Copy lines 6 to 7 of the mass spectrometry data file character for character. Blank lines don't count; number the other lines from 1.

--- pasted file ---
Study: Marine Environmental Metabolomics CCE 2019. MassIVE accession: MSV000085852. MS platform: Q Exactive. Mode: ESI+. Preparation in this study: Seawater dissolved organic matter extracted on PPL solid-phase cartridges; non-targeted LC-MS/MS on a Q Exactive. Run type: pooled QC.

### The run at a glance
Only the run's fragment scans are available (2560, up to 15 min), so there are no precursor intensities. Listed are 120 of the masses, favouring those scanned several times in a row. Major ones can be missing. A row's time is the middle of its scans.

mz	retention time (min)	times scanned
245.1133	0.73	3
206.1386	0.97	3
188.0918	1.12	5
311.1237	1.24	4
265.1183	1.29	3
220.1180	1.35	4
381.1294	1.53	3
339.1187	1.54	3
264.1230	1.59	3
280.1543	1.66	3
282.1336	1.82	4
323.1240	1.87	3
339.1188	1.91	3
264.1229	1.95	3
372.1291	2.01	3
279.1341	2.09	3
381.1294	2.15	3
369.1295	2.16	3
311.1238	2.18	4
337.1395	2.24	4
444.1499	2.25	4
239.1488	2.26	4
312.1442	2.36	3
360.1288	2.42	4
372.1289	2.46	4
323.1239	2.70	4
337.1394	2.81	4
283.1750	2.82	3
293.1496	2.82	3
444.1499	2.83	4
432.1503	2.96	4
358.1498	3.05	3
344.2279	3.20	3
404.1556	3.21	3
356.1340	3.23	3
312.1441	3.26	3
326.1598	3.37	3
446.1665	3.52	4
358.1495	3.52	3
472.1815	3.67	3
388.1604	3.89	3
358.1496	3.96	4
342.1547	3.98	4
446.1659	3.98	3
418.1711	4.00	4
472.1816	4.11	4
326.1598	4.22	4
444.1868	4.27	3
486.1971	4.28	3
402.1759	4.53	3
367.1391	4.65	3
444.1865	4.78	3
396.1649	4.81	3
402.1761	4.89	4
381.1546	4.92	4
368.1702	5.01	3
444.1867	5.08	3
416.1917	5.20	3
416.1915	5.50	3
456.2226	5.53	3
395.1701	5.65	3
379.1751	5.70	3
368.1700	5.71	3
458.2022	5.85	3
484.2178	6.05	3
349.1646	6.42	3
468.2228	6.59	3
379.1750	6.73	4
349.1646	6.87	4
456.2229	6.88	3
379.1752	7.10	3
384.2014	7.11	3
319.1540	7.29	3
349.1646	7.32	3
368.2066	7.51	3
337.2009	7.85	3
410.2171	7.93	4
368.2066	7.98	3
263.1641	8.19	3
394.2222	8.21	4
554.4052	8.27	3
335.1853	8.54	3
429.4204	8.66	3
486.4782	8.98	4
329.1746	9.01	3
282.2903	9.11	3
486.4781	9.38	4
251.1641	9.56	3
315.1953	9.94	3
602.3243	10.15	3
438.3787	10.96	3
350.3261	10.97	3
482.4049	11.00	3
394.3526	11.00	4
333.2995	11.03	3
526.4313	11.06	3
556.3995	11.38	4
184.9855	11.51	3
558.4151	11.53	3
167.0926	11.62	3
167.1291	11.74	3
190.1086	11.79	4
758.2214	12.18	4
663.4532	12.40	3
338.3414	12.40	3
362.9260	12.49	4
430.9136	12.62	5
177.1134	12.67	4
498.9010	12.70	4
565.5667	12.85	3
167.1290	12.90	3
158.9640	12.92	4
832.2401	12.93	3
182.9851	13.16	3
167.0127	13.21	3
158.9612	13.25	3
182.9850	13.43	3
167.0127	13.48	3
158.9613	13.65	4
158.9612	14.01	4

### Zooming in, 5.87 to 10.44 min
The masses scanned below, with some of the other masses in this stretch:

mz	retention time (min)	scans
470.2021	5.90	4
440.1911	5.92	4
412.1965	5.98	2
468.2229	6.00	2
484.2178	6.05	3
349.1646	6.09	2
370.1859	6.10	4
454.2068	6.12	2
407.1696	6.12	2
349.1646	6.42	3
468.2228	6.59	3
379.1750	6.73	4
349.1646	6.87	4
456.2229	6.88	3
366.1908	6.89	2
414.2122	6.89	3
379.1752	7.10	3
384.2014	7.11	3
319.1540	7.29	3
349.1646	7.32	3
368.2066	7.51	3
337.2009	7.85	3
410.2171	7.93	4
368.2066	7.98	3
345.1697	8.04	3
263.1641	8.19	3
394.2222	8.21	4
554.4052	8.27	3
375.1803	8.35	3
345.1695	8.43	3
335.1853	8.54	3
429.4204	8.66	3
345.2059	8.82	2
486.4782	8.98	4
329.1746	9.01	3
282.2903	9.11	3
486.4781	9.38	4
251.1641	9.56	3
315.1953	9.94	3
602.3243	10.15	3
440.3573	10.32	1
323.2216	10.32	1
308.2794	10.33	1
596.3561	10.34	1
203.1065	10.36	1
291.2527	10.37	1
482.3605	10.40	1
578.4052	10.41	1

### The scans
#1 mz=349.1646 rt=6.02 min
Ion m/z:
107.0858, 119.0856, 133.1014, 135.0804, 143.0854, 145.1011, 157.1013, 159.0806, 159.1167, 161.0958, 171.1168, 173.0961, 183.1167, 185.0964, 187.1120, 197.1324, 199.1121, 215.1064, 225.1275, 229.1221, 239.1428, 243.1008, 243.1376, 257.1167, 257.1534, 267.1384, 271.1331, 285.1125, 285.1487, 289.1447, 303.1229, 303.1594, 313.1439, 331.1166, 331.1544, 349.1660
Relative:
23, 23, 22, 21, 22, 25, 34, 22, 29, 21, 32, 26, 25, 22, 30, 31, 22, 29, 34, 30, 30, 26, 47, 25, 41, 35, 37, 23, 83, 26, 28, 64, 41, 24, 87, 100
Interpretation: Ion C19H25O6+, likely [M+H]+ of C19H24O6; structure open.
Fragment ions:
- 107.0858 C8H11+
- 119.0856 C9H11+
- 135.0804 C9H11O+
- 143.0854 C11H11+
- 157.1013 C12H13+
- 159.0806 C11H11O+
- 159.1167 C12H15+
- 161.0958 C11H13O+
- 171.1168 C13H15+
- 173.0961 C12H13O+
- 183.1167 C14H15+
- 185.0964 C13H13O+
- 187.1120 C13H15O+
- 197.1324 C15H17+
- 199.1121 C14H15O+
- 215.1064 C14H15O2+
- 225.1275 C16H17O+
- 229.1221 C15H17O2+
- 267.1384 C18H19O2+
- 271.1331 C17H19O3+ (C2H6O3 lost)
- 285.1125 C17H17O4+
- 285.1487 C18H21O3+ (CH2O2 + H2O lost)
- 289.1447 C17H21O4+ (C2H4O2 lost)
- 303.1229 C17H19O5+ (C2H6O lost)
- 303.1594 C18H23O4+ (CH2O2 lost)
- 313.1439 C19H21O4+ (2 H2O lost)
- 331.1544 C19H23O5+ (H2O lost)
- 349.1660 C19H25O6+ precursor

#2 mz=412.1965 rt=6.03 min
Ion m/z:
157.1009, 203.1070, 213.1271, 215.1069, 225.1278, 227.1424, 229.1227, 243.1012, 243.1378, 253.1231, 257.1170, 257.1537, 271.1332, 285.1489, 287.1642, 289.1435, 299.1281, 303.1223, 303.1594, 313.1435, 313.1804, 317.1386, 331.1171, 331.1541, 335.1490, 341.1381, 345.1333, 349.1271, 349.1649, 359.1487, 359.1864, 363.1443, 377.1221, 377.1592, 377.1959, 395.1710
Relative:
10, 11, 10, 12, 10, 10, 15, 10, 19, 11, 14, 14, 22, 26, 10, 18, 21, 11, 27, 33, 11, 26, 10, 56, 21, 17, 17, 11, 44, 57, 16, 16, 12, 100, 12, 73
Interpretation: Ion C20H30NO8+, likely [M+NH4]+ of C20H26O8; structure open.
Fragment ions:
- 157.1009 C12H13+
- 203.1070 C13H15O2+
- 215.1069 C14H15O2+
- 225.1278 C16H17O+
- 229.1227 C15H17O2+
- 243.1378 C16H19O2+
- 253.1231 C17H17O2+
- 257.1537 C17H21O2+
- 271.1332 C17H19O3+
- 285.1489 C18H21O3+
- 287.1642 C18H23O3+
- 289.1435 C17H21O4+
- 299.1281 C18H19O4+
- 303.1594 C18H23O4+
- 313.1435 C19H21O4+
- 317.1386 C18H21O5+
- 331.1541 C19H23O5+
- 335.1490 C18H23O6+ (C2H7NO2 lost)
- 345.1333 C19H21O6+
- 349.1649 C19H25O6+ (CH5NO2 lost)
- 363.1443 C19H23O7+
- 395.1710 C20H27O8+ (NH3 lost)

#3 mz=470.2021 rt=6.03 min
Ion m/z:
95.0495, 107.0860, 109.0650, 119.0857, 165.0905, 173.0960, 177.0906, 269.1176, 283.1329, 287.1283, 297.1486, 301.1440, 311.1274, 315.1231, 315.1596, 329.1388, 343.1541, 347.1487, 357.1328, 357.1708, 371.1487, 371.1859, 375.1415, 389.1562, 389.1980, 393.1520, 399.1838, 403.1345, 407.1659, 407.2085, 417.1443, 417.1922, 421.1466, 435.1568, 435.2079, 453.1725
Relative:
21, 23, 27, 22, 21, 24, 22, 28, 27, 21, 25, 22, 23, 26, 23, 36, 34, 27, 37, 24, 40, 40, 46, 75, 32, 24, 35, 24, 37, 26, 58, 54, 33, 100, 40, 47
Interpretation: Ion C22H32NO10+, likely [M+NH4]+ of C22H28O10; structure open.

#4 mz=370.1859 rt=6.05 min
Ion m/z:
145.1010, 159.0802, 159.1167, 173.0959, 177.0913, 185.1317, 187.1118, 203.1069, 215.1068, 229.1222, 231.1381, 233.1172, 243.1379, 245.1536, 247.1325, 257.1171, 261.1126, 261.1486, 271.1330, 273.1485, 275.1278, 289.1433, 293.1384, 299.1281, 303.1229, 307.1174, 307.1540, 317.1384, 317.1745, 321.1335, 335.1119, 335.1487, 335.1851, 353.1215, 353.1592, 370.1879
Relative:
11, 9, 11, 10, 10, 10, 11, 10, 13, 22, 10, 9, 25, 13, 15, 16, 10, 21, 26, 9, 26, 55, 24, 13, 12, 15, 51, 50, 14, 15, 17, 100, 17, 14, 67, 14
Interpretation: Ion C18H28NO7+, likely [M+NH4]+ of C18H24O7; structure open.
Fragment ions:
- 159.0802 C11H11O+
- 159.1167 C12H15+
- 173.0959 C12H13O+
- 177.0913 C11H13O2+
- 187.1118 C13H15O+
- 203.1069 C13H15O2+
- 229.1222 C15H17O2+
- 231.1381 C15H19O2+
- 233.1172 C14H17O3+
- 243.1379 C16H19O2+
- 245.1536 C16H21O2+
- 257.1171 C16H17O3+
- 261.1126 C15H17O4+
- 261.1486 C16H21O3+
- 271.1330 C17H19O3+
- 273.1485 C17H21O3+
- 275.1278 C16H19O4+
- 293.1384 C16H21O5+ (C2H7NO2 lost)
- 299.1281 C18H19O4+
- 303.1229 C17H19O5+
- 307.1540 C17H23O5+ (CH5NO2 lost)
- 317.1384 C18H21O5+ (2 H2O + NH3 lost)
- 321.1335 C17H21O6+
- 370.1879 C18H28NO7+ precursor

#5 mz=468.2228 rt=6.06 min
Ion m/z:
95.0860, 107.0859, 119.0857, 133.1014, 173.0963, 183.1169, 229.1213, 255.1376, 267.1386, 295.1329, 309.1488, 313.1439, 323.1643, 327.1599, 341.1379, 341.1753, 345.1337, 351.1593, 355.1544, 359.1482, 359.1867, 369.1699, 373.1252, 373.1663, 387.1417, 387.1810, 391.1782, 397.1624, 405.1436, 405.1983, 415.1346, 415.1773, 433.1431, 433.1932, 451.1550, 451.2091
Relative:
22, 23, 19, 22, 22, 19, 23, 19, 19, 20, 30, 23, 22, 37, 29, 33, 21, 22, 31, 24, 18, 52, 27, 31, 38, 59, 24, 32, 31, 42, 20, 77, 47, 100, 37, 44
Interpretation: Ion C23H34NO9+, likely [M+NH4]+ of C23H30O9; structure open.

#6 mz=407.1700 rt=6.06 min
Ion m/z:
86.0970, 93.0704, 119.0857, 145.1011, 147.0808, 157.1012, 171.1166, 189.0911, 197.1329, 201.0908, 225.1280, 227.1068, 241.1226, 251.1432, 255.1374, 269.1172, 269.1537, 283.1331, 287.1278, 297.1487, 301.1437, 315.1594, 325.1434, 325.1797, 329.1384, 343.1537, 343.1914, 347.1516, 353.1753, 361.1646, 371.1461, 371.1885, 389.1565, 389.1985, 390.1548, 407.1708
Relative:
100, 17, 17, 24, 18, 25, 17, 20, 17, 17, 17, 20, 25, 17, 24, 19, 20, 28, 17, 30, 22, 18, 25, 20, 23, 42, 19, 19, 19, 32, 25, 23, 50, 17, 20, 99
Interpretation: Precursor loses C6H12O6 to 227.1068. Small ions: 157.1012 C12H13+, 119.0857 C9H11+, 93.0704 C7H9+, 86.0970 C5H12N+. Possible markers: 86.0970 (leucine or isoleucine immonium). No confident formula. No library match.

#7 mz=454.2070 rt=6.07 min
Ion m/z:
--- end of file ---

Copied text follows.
206.1386	0.97	3
188.0918	1.12	5